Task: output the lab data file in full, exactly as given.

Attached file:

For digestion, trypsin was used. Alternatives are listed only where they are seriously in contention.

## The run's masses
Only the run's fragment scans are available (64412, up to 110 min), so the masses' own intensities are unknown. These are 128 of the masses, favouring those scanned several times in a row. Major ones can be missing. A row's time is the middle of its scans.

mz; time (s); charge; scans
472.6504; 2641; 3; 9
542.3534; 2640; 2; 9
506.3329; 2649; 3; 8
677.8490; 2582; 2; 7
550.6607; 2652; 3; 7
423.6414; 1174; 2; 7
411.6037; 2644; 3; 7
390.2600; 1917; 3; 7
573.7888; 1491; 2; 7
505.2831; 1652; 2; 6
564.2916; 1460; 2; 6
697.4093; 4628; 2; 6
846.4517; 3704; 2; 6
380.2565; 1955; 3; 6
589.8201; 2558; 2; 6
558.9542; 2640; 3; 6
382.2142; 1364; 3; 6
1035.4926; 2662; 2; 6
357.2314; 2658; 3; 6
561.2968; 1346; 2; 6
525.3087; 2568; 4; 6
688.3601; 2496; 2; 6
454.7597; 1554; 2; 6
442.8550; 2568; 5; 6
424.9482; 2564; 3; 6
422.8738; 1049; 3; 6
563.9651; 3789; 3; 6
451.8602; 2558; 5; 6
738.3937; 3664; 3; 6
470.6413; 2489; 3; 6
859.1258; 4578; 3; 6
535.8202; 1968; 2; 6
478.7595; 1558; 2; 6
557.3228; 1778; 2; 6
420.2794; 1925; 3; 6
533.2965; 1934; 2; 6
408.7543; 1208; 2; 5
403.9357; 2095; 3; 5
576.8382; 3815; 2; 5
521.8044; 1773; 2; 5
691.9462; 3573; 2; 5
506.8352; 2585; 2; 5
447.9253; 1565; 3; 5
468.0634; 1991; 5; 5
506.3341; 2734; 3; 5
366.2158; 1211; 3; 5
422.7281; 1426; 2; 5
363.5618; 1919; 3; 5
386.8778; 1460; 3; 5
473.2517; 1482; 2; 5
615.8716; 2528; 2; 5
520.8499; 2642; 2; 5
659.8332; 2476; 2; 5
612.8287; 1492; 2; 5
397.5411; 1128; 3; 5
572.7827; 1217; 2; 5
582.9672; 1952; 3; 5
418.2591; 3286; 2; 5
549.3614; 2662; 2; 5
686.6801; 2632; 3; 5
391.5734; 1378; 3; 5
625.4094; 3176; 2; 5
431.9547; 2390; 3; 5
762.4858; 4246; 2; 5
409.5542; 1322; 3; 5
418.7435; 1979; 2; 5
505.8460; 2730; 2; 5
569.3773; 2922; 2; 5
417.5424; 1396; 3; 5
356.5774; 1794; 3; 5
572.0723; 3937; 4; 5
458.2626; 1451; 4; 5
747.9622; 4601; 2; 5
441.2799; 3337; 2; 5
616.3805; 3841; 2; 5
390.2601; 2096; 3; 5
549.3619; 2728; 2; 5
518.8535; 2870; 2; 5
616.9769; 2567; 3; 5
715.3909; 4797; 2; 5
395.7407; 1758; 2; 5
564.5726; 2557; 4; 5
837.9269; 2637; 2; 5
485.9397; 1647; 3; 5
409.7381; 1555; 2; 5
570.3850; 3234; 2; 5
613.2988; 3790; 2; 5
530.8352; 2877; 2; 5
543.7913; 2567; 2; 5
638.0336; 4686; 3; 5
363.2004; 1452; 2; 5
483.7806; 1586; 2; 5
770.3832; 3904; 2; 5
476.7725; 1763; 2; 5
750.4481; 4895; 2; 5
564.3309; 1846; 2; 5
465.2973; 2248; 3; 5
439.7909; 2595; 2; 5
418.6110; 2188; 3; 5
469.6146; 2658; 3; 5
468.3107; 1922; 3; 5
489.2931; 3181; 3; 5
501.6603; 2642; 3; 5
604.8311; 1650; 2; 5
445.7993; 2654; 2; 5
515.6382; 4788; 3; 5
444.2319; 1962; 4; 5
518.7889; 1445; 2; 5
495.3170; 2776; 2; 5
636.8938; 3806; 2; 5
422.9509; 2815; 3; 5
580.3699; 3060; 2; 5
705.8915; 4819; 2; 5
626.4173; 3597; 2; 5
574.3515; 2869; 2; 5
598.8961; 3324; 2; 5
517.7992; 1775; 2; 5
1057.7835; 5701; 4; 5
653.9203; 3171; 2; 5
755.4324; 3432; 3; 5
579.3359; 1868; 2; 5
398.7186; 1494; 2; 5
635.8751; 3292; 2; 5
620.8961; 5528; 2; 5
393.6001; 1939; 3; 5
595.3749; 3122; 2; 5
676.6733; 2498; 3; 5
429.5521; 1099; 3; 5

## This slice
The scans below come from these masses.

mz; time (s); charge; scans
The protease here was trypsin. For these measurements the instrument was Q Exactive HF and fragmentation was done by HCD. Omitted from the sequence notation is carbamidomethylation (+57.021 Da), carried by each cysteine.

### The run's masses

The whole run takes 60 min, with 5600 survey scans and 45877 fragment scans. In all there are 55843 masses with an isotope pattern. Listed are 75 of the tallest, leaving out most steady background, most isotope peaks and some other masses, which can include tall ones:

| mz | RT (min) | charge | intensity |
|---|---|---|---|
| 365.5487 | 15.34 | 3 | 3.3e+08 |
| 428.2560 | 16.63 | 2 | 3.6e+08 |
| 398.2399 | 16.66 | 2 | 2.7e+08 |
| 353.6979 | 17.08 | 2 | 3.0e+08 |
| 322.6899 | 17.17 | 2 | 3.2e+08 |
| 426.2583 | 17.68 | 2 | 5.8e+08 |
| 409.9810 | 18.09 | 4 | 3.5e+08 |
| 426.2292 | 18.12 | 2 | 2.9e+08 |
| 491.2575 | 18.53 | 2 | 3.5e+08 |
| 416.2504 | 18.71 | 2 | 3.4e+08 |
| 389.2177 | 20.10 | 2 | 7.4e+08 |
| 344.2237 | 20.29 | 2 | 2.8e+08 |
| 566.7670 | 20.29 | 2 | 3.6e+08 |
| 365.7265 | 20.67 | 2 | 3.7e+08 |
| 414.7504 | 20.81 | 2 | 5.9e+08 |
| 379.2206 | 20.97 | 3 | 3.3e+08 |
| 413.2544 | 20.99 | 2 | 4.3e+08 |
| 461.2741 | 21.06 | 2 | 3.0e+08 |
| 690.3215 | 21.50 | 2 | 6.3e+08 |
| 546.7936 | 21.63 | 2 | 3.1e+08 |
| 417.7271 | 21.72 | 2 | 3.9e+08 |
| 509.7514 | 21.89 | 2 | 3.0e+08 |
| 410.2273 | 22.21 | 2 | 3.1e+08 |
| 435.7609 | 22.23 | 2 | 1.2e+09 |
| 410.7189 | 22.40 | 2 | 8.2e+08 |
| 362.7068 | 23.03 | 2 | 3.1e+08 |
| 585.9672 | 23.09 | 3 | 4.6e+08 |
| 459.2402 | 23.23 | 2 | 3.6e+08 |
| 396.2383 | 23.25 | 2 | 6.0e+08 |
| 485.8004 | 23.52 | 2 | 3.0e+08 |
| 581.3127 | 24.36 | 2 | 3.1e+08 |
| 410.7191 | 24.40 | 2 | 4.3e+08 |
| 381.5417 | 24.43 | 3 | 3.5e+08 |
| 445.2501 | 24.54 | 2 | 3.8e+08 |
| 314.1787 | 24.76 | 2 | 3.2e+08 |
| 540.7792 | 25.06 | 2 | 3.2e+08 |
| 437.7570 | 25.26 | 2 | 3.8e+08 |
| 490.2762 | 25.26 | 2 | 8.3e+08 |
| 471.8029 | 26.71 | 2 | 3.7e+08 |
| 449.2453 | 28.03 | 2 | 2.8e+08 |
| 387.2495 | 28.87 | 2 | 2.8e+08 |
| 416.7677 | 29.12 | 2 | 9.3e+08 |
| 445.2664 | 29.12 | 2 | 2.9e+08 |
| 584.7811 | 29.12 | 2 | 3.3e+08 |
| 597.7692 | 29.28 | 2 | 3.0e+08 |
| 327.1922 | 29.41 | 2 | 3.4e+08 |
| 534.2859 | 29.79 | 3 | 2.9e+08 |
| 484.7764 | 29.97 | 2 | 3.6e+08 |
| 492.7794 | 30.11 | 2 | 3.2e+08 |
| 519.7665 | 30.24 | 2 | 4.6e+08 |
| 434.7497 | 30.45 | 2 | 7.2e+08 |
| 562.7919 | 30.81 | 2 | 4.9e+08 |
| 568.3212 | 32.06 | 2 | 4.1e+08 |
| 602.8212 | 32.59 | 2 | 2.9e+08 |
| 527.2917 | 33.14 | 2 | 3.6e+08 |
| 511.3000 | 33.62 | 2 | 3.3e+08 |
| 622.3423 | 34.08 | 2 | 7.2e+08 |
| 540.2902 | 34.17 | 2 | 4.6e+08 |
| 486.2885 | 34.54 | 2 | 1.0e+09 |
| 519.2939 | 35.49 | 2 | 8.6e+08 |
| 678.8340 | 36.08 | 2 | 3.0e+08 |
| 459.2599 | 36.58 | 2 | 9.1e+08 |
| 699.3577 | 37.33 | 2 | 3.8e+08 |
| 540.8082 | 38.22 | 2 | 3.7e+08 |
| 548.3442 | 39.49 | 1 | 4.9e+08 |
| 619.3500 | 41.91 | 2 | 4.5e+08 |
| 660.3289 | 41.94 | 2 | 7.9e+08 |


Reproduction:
For digestion, trypsin was used. Alternatives are listed only where they are seriously in contention.

## The run's masses
Only the run's fragment scans are available (64412, up to 110 min), so the masses' own intensities are unknown. These are 128 of the masses, favouring those scanned several times in a row. Major ones can be missing. A row's time is the middle of its scans.

mz; time (s); charge; scans
472.6504; 2641; 3; 9
542.3534; 2640; 2; 9
506.3329; 2649; 3; 8
677.8490; 2582; 2; 7
550.6607; 2652; 3; 7
423.6414; 1174; 2; 7
411.6037; 2644; 3; 7
390.2600; 1917; 3; 7
573.7888; 1491; 2; 7
505.2831; 1652; 2; 6
564.2916; 1460; 2; 6
697.4093; 4628; 2; 6
846.4517; 3704; 2; 6
380.2565; 1955; 3; 6
589.8201; 2558; 2; 6
558.9542; 2640; 3; 6
382.2142; 1364; 3; 6
1035.4926; 2662; 2; 6
357.2314; 2658; 3; 6
561.2968; 1346; 2; 6
525.3087; 2568; 4; 6
688.3601; 2496; 2; 6
454.7597; 1554; 2; 6
442.8550; 2568; 5; 6
424.9482; 2564; 3; 6
422.8738; 1049; 3; 6
563.9651; 3789; 3; 6
451.8602; 2558; 5; 6
738.3937; 3664; 3; 6
470.6413; 2489; 3; 6
859.1258; 4578; 3; 6
535.8202; 1968; 2; 6
478.7595; 1558; 2; 6
557.3228; 1778; 2; 6
420.2794; 1925; 3; 6
533.2965; 1934; 2; 6
408.7543; 1208; 2; 5
403.9357; 2095; 3; 5
576.8382; 3815; 2; 5
521.8044; 1773; 2; 5
691.9462; 3573; 2; 5
506.8352; 2585; 2; 5
447.9253; 1565; 3; 5
468.0634; 1991; 5; 5
506.3341; 2734; 3; 5
366.2158; 1211; 3; 5
422.7281; 1426; 2; 5
363.5618; 1919; 3; 5
386.8778; 1460; 3; 5
473.2517; 1482; 2; 5
615.8716; 2528; 2; 5
520.8499; 2642; 2; 5
659.8332; 2476; 2; 5
612.8287; 1492; 2; 5
397.5411; 1128; 3; 5
572.7827; 1217; 2; 5
582.9672; 1952; 3; 5
418.2591; 3286; 2; 5
549.3614; 2662; 2; 5
686.6801; 2632; 3; 5
391.5734; 1378; 3; 5
625.4094; 3176; 2; 5
431.9547; 2390; 3; 5
762.4858; 4246; 2; 5
409.5542; 1322; 3; 5
418.7435; 1979; 2; 5
505.8460; 2730; 2; 5
569.3773; 2922; 2; 5
417.5424; 1396; 3; 5
356.5774; 1794; 3; 5
572.0723; 3937; 4; 5
458.2626; 1451; 4; 5
747.9622; 4601; 2; 5
441.2799; 3337; 2; 5
616.3805; 3841; 2; 5
390.2601; 2096; 3; 5
549.3619; 2728; 2; 5
518.8535; 2870; 2; 5
616.9769; 2567; 3; 5
715.3909; 4797; 2; 5
395.7407; 1758; 2; 5
564.5726; 2557; 4; 5
837.9269; 2637; 2; 5
485.9397; 1647; 3; 5
409.7381; 1555; 2; 5
570.3850; 3234; 2; 5
613.2988; 3790; 2; 5
530.8352; 2877; 2; 5
543.7913; 2567; 2; 5
638.0336; 4686; 3; 5
363.2004; 1452; 2; 5
483.7806; 1586; 2; 5
770.3832; 3904; 2; 5
476.7725; 1763; 2; 5
750.4481; 4895; 2; 5
564.3309; 1846; 2; 5
465.2973; 2248; 3; 5
439.7909; 2595; 2; 5
418.6110; 2188; 3; 5
469.6146; 2658; 3; 5
468.3107; 1922; 3; 5
489.2931; 3181; 3; 5
501.6603; 2642; 3; 5
604.8311; 1650; 2; 5
445.7993; 2654; 2; 5
515.6382; 4788; 3; 5
444.2319; 1962; 4; 5
518.7889; 1445; 2; 5
495.3170; 2776; 2; 5
636.8938; 3806; 2; 5
422.9509; 2815; 3; 5
580.3699; 3060; 2; 5
705.8915; 4819; 2; 5
626.4173; 3597; 2; 5
574.3515; 2869; 2; 5
598.8961; 3324; 2; 5
517.7992; 1775; 2; 5
1057.7835; 5701; 4; 5
653.9203; 3171; 2; 5
755.4324; 3432; 3; 5
579.3359; 1868; 2; 5
398.7186; 1494; 2; 5
635.8751; 3292; 2; 5
620.8961; 5528; 2; 5
393.6001; 1939; 3; 5
595.3749; 3122; 2; 5
676.6733; 2498; 3; 5
429.5521; 1099; 3; 5

## This slice
The scans below come from these masses.

mz; time (s); charge; scans
The protease here was trypsin. For these measurements the instrument was Q Exactive HF and fragmentation was done by HCD. Omitted from the sequence notation is carbamidomethylation (+57.021 Da), carried by each cysteine.

### The run's masses

The whole run takes 60 min, with 5600 survey scans and 45877 fragment scans. In all there are 55843 masses with an isotope pattern. Listed are 75 of the tallest, leaving out most steady background, most isotope peaks and some other masses, which can include tall ones:

| mz | RT (min) | charge | intensity |
|---|---|---|---|
| 365.5487 | 15.34 | 3 | 3.3e+08 |
| 428.2560 | 16.63 | 2 | 3.6e+08 |
| 398.2399 | 16.66 | 2 | 2.7e+08 |
| 353.6979 | 17.08 | 2 | 3.0e+08 |
| 322.6899 | 17.17 | 2 | 3.2e+08 |
| 426.2583 | 17.68 | 2 | 5.8e+08 |
| 409.9810 | 18.09 | 4 | 3.5e+08 |
| 426.2292 | 18.12 | 2 | 2.9e+08 |
| 491.2575 | 18.53 | 2 | 3.5e+08 |
| 416.2504 | 18.71 | 2 | 3.4e+08 |
| 389.2177 | 20.10 | 2 | 7.4e+08 |
| 344.2237 | 20.29 | 2 | 2.8e+08 |
| 566.7670 | 20.29 | 2 | 3.6e+08 |
| 365.7265 | 20.67 | 2 | 3.7e+08 |
| 414.7504 | 20.81 | 2 | 5.9e+08 |
| 379.2206 | 20.97 | 3 | 3.3e+08 |
| 413.2544 | 20.99 | 2 | 4.3e+08 |
| 461.2741 | 21.06 | 2 | 3.0e+08 |
| 690.3215 | 21.50 | 2 | 6.3e+08 |
| 546.7936 | 21.63 | 2 | 3.1e+08 |
| 417.7271 | 21.72 | 2 | 3.9e+08 |
| 509.7514 | 21.89 | 2 | 3.0e+08 |
| 410.2273 | 22.21 | 2 | 3.1e+08 |
| 435.7609 | 22.23 | 2 | 1.2e+09 |
| 410.7189 | 22.40 | 2 | 8.2e+08 |
| 362.7068 | 23.03 | 2 | 3.1e+08 |
| 585.9672 | 23.09 | 3 | 4.6e+08 |
| 459.2402 | 23.23 | 2 | 3.6e+08 |
| 396.2383 | 23.25 | 2 | 6.0e+08 |
| 485.8004 | 23.52 | 2 | 3.0e+08 |
| 581.3127 | 24.36 | 2 | 3.1e+08 |
| 410.7191 | 24.40 | 2 | 4.3e+08 |
| 381.5417 | 24.43 | 3 | 3.5e+08 |
| 445.2501 | 24.54 | 2 | 3.8e+08 |
| 314.1787 | 24.76 | 2 | 3.2e+08 |
| 540.7792 | 25.06 | 2 | 3.2e+08 |
| 437.7570 | 25.26 | 2 | 3.8e+08 |
| 490.2762 | 25.26 | 2 | 8.3e+08 |
| 471.8029 | 26.71 | 2 | 3.7e+08 |
| 449.2453 | 28.03 | 2 | 2.8e+08 |
| 387.2495 | 28.87 | 2 | 2.8e+08 |
| 416.7677 | 29.12 | 2 | 9.3e+08 |
| 445.2664 | 29.12 | 2 | 2.9e+08 |
| 584.7811 | 29.12 | 2 | 3.3e+08 |
| 597.7692 | 29.28 | 2 | 3.0e+08 |
| 327.1922 | 29.41 | 2 | 3.4e+08 |
| 534.2859 | 29.79 | 3 | 2.9e+08 |
| 484.7764 | 29.97 | 2 | 3.6e+08 |
| 492.7794 | 30.11 | 2 | 3.2e+08 |
| 519.7665 | 30.24 | 2 | 4.6e+08 |
| 434.7497 | 30.45 | 2 | 7.2e+08 |
| 562.7919 | 30.81 | 2 | 4.9e+08 |
| 568.3212 | 32.06 | 2 | 4.1e+08 |
| 602.8212 | 32.59 | 2 | 2.9e+08 |
| 527.2917 | 33.14 | 2 | 3.6e+08 |
| 511.3000 | 33.62 | 2 | 3.3e+08 |
| 622.3423 | 34.08 | 2 | 7.2e+08 |
| 540.2902 | 34.17 | 2 | 4.6e+08 |
| 486.2885 | 34.54 | 2 | 1.0e+09 |
| 519.2939 | 35.49 | 2 | 8.6e+08 |
| 678.8340 | 36.08 | 2 | 3.0e+08 |
| 459.2599 | 36.58 | 2 | 9.1e+08 |
| 699.3577 | 37.33 | 2 | 3.8e+08 |
| 540.8082 | 38.22 | 2 | 3.7e+08 |
| 548.3442 | 39.49 | 1 | 4.9e+08 |
| 619.3500 | 41.91 | 2 | 4.5e+08 |
| 660.3289 | 41.94 | 2 | 7.9e+08 |